Dickens and the Dream of Cinema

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Manchester University Press, Nov 8, 2003 - Literary Criticism - 206 pages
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Taking his cue from Walter Benjamin's concept of each epoch dreaming the epoch that is to follow, Grahame Smith argues that Dickens' novels can be regarded as proto-filmic in the detail of their language as well as their larger formal structures. This possibility arises from Dickens' creative engagement with the city as metropolis, as it emerges in the London of the 1830s, plus his immersion in the visual entertainments of his day, such as the panorama, as well as technological advances such as the railway which anticipates cinema in some of its major features. The book offers a new way of reading Dickens, through the perspective of a form which he knew nothing of, while simultaneously suggesting an account of his part in the manifold forces that led to the appearance of film towards the end of the 19th century.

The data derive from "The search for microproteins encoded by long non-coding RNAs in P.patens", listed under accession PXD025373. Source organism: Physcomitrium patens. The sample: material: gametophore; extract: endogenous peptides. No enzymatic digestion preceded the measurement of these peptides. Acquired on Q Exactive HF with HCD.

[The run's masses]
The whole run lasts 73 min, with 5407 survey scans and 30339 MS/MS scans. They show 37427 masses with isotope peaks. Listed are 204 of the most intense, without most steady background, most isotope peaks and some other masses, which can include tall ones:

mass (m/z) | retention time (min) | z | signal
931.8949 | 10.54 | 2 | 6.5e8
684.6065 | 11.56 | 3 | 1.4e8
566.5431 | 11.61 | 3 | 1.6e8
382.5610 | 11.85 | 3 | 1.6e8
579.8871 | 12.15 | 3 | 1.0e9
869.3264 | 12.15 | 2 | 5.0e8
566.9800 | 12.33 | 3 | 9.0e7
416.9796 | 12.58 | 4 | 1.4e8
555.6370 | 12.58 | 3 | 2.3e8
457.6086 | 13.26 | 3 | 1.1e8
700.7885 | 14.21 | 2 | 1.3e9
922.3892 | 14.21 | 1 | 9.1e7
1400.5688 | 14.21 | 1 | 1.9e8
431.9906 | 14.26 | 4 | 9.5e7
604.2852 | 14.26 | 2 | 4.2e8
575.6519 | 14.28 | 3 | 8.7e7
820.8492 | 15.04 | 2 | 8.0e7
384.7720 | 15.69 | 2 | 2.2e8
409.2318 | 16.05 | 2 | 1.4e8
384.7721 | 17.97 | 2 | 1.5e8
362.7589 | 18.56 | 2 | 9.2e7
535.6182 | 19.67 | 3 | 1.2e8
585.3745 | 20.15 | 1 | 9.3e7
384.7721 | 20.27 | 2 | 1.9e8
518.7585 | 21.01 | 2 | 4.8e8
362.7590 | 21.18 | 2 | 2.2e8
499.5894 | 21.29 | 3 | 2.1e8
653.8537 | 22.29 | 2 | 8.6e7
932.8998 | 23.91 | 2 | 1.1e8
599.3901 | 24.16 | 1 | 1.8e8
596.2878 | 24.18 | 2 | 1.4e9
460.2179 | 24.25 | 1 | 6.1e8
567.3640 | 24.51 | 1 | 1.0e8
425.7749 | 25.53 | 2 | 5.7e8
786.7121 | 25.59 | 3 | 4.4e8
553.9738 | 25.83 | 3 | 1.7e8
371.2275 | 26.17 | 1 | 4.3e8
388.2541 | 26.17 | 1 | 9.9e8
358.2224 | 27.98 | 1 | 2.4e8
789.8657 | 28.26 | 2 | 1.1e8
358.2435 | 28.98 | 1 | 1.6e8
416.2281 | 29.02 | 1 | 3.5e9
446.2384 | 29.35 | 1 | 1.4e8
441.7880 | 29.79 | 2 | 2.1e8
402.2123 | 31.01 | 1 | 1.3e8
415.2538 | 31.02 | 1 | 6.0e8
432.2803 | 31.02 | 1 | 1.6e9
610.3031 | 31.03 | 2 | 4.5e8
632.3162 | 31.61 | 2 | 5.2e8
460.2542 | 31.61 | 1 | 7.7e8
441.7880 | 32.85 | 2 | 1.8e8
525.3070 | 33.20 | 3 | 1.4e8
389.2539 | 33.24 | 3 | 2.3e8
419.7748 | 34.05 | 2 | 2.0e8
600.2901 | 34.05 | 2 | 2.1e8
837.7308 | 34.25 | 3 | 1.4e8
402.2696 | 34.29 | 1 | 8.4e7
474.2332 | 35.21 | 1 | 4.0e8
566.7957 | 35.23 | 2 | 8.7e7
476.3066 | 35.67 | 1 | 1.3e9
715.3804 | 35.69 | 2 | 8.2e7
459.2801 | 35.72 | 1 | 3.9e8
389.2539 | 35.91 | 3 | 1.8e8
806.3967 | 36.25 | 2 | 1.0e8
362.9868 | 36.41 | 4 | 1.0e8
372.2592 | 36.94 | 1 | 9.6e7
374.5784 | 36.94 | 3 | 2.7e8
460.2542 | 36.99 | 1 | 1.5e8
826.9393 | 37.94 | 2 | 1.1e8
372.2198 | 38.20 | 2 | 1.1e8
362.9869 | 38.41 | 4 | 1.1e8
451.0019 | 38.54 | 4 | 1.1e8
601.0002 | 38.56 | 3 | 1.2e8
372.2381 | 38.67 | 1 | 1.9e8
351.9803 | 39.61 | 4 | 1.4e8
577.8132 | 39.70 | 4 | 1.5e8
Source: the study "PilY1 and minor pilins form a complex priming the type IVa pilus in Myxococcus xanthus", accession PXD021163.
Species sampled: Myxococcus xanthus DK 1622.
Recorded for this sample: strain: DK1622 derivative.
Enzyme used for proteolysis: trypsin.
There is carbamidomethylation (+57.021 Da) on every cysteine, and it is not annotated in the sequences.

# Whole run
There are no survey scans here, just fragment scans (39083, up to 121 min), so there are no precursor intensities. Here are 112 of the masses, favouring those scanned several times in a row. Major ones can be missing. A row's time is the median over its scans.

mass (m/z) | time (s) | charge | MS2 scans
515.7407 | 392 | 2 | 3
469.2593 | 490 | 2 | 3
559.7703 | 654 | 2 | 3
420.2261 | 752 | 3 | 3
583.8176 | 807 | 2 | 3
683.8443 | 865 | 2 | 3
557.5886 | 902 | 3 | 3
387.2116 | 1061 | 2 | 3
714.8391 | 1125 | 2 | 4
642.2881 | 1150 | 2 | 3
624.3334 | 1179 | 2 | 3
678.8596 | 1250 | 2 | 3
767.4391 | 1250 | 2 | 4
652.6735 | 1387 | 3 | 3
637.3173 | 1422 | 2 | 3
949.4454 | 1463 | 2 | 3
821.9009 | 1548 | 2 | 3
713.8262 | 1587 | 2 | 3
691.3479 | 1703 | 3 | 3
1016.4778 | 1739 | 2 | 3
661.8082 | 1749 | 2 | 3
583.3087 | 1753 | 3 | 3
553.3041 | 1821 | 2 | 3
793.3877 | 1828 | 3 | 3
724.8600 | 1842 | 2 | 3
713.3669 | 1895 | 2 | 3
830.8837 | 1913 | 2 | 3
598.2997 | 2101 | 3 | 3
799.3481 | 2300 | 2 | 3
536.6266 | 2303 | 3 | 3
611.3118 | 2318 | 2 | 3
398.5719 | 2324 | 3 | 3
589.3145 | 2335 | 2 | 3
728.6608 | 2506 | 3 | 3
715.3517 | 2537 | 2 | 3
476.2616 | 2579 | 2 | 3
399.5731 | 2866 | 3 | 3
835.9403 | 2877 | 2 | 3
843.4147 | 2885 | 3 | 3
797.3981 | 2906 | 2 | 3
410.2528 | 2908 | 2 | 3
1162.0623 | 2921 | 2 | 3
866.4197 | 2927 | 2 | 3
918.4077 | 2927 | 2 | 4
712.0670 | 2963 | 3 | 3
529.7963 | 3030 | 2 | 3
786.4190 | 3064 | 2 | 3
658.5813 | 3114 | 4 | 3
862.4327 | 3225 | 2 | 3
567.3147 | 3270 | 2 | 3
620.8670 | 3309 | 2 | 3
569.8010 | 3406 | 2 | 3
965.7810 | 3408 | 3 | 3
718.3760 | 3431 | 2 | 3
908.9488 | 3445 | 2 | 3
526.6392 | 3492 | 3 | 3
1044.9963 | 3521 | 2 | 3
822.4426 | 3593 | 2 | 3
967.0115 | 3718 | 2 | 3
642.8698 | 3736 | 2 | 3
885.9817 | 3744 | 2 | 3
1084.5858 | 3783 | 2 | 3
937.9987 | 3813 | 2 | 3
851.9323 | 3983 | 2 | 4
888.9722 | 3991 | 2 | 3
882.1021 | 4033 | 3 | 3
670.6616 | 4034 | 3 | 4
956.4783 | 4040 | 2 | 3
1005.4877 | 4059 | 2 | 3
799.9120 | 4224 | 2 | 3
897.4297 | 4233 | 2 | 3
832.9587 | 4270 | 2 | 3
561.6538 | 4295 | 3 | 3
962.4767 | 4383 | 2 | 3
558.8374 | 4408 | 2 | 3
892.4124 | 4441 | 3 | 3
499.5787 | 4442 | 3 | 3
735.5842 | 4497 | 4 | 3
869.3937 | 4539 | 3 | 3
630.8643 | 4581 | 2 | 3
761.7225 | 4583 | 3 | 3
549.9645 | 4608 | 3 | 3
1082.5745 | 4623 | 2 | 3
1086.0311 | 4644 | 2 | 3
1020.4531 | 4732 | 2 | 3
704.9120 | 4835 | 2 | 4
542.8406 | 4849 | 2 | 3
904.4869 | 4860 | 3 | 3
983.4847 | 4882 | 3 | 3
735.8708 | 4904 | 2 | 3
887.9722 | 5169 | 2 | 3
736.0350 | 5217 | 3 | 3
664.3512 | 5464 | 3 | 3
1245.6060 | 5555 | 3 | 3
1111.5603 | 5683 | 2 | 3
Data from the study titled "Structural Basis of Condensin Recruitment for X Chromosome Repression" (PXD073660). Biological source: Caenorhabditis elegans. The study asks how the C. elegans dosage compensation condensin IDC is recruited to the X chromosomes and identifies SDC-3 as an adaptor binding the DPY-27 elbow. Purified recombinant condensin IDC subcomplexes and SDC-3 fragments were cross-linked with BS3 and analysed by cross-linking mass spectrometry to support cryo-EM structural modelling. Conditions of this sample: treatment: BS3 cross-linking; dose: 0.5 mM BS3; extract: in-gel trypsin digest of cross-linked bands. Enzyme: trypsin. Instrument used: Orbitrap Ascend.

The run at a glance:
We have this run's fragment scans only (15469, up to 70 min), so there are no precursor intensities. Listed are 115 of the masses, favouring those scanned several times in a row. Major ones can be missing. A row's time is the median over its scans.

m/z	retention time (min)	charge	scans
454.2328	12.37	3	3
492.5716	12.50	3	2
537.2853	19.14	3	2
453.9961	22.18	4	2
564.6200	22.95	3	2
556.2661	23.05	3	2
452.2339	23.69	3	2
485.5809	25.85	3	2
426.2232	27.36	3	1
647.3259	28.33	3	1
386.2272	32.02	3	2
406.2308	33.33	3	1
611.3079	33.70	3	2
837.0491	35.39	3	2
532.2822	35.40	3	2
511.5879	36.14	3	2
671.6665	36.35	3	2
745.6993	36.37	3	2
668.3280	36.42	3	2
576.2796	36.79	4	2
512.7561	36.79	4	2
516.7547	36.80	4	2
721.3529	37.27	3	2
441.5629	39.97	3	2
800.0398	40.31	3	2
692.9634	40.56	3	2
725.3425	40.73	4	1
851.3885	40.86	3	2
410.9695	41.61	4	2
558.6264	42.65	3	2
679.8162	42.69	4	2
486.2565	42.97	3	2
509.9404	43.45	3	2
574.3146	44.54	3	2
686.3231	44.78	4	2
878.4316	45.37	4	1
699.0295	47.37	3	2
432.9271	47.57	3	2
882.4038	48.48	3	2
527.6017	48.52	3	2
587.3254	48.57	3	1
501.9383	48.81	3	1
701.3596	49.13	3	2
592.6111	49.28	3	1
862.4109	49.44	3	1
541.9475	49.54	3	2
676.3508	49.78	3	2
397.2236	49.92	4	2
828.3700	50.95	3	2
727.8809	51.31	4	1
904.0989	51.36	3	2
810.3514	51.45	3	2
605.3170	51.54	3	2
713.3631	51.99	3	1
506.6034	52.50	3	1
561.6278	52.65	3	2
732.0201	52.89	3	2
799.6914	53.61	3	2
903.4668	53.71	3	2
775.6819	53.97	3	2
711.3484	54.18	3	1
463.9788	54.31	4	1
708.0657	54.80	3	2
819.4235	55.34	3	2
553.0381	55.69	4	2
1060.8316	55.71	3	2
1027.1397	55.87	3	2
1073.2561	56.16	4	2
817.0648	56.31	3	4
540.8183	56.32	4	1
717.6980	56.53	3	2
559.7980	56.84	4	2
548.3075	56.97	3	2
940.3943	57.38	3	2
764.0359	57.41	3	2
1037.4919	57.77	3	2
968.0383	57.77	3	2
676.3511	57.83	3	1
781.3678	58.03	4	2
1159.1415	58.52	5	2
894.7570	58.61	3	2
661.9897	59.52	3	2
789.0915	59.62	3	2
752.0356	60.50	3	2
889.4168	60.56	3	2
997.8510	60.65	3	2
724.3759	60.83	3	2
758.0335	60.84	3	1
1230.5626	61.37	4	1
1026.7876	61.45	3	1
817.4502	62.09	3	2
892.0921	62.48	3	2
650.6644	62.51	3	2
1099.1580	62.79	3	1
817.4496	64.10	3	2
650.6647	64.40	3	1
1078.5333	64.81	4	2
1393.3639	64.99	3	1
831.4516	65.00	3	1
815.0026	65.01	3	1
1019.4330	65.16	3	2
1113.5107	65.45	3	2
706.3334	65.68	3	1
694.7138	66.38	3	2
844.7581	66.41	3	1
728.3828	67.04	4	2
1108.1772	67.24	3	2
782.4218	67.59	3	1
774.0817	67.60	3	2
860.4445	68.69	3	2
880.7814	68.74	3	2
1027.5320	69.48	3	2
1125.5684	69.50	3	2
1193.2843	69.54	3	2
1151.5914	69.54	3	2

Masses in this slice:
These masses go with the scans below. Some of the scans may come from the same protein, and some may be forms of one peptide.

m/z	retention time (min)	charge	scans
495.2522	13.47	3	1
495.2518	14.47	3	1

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Contents

Exploratory
1
seeing and being seen
18
Explanations
45
London as labyrinth Paris as panorama
62
The magic carpet of technology
82
Dickens theatre and spectacle
102
The impurity of art
119
the case of Little Dorrit
137
Language and form
152
Charles Dickens and Orson Welles
176
Select bibliography
197
Index
203
Copyright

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Charles Dickens
Donald Hawes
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About the author (2003)

Grahame Smith is Professor Emeritus of English Studies at the University of Stirling.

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